A Canadian greenhouse grower-shipper has found a good home for its misshapen vegetables.
Redcliff, Alberta-based Red Hat Co-operative Ltd. began bagging “utility” cucumbers, tomatoes, lettuce, peppers and eggplant — product that normally doesn’t make it to retail — under the Misfits label this year, said Mike Meinhardt, the company’s key account manager.
The line’s marketing effort centers around a fake movie poster featuring misshapen cartoon vegetables and the title, “The Misfits: Rise of the Rejects.”
The poster is displayed prominently at retail and incorporated into the line’s packaging. It comes with a “VG-13” rating: “very good for the whole family.”
Meinhardt got the inspiration for The Misfits this summer after hearing about a French grocery store, Intermarché, that launched a similar program called the Inglorious Fruits and Vegetables.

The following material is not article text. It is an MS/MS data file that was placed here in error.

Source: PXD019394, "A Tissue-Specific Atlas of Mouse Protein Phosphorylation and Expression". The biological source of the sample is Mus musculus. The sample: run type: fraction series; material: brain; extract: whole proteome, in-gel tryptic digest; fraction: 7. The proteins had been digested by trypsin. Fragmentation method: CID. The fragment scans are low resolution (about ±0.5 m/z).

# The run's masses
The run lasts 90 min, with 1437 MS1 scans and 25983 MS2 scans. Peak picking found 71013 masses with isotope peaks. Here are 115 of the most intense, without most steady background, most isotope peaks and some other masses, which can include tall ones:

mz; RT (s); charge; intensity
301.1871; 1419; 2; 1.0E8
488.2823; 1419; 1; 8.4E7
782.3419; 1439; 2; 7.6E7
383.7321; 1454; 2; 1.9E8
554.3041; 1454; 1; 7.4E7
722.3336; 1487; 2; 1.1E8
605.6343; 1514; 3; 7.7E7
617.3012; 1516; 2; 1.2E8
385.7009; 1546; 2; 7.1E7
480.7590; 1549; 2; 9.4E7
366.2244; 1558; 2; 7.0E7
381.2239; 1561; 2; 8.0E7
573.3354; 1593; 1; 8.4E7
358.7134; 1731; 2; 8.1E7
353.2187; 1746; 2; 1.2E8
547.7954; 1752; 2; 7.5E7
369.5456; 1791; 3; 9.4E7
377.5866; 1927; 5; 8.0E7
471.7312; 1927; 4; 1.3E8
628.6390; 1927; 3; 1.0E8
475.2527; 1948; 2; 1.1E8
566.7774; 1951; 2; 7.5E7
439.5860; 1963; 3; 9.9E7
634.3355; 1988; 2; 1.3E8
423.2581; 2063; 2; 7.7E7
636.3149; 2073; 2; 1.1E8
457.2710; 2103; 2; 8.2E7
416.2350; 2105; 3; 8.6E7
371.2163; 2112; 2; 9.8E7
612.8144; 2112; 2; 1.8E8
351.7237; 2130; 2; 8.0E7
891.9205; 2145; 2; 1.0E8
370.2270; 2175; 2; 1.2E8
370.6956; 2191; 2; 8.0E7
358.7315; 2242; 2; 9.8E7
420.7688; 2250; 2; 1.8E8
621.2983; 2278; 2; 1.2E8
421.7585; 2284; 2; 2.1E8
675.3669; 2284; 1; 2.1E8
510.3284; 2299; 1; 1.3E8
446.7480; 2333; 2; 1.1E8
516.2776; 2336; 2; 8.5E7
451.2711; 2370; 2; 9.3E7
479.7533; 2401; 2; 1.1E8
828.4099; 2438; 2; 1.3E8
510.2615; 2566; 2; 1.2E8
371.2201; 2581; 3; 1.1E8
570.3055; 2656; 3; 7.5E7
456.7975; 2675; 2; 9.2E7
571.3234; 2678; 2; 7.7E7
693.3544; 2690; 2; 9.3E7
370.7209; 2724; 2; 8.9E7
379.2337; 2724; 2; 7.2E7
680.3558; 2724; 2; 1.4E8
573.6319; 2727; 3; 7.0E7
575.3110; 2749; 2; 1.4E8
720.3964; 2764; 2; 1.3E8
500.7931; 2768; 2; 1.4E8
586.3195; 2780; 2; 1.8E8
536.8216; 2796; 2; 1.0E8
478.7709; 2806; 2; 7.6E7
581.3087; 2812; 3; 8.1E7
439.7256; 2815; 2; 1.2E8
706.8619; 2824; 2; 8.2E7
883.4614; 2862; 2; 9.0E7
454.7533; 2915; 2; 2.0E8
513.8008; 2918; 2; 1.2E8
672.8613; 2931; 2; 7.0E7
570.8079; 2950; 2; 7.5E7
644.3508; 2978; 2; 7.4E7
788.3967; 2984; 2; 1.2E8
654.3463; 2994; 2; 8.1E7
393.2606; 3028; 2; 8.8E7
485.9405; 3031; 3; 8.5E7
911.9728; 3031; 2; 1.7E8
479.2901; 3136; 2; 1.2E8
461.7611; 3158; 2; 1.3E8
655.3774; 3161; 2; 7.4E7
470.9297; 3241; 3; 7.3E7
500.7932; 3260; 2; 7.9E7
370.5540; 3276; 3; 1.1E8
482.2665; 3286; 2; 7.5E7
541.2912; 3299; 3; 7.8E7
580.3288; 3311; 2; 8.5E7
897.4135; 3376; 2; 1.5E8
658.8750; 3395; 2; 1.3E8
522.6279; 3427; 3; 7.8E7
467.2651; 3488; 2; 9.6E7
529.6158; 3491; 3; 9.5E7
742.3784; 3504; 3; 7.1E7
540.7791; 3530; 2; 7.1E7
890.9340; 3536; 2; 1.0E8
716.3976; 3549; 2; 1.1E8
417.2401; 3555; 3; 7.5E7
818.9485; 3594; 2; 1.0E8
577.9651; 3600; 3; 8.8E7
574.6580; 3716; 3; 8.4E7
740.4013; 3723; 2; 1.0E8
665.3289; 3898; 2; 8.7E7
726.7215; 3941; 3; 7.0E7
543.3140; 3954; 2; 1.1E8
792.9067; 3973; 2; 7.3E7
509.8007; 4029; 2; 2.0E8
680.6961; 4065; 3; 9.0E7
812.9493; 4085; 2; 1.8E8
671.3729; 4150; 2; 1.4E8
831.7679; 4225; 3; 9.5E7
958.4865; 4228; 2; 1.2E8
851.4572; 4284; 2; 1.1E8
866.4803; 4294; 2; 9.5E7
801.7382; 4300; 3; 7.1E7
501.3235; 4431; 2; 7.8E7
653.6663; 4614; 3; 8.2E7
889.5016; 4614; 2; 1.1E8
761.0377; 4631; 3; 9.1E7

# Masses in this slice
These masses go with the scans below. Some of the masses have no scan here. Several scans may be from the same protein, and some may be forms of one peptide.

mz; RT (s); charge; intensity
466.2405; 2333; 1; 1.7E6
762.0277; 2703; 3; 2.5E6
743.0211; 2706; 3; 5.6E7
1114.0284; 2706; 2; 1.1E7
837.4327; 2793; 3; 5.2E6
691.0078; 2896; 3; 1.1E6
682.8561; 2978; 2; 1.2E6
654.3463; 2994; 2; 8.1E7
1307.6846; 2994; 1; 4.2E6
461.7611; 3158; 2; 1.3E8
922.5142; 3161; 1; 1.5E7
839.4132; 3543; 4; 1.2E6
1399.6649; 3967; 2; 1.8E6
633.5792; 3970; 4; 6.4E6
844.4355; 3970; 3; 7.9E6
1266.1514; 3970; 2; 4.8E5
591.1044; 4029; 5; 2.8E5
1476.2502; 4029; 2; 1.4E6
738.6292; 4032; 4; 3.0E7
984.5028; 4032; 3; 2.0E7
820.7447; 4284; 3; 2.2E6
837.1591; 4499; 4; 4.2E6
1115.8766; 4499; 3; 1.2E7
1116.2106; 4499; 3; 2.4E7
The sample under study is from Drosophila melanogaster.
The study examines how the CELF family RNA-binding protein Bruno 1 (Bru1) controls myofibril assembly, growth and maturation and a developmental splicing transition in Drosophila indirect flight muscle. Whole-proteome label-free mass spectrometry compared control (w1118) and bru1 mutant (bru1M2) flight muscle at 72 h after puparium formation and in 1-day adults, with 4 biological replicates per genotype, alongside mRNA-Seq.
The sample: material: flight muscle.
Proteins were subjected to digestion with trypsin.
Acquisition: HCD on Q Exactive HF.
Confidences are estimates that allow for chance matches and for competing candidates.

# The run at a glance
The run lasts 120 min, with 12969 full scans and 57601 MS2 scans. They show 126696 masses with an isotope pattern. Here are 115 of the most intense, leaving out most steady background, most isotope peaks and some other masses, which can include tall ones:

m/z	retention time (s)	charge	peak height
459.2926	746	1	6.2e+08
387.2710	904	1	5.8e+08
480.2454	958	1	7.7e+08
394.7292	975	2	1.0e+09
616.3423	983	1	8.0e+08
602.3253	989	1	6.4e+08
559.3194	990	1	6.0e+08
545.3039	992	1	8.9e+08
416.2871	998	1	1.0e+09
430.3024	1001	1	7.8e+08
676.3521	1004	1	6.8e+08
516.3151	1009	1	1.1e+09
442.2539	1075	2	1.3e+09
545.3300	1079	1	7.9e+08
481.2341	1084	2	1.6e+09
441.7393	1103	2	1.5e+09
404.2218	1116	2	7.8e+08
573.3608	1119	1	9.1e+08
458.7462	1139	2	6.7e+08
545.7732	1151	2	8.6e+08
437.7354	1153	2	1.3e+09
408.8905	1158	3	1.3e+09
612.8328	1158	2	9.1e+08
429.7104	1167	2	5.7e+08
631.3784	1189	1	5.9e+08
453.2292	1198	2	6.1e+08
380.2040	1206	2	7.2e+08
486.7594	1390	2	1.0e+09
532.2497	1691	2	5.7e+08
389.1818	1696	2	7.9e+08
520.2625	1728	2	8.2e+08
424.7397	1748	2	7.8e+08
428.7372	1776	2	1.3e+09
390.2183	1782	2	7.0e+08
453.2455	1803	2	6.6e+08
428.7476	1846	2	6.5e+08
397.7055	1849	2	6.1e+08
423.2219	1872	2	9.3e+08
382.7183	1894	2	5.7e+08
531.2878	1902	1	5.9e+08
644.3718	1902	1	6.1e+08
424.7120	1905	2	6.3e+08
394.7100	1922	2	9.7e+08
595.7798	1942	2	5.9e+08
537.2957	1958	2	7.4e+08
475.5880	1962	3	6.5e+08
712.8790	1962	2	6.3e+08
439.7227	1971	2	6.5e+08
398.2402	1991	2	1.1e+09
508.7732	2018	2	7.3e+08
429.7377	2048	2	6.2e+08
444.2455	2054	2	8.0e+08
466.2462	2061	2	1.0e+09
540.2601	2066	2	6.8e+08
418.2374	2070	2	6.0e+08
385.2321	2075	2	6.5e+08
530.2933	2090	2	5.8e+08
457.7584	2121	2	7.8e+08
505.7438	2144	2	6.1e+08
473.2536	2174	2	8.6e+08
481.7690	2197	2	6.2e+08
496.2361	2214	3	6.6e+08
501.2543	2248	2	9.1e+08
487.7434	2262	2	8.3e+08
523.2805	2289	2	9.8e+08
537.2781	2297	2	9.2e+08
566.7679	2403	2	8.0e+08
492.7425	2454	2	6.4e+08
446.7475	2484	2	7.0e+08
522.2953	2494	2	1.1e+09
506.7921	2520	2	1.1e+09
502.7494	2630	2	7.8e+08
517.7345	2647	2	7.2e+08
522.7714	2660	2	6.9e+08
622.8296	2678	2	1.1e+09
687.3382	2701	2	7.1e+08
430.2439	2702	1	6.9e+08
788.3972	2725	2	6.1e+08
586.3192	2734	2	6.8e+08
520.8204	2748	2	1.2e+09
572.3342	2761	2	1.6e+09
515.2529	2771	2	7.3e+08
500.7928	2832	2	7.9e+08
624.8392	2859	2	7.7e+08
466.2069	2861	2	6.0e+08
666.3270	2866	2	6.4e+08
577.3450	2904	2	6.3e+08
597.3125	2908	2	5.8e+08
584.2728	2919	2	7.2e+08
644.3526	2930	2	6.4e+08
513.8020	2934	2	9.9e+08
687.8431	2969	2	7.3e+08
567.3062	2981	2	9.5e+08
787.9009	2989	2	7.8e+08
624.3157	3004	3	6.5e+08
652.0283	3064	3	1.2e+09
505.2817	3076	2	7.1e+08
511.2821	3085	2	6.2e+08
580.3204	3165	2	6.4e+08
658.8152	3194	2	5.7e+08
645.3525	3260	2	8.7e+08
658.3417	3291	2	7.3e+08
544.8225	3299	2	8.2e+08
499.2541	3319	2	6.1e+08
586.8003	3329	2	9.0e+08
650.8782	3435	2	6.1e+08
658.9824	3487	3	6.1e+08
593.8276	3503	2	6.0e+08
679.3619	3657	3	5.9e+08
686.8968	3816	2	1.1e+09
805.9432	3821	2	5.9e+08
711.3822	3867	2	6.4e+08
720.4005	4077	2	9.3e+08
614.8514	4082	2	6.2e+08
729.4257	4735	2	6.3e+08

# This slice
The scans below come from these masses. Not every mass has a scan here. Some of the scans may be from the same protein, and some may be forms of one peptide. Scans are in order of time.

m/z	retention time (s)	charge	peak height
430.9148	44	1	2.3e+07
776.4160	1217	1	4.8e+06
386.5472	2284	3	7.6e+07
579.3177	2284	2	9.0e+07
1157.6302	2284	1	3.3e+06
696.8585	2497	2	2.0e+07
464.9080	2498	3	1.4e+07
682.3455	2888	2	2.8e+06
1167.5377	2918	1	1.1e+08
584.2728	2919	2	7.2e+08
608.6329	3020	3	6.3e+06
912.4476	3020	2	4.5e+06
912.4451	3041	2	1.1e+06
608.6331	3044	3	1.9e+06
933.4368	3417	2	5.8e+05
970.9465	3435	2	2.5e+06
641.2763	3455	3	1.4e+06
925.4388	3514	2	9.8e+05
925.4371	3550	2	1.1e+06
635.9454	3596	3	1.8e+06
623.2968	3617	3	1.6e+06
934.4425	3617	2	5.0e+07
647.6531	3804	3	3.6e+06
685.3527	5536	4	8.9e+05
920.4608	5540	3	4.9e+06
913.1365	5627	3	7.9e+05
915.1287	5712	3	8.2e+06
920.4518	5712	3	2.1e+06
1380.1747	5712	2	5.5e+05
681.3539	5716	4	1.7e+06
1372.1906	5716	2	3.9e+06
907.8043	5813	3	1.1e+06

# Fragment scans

Red Hat launched Misfits in October at 11 retail stores in Alberta. The response, Meinhardt said, has been amazing.
“We didn’t expect it to take off the way it has. It really hit a nerve with the public and the media.”
Clever marketing aside, the interest in The Misfits is due in large part, Meinhardt said, to consumers’ increased interest in responsible food practices.
“The timing is right, talking about food waste.”
Based on the reception The Misfits has received in its inaugural year, Red Hat expects to expand distribution and product offerings next year, possibly into the U.S.
“Part of my job this winter is to find new growers,” Meinhardt said. “It could be Idaho potatoes or Florida oranges.”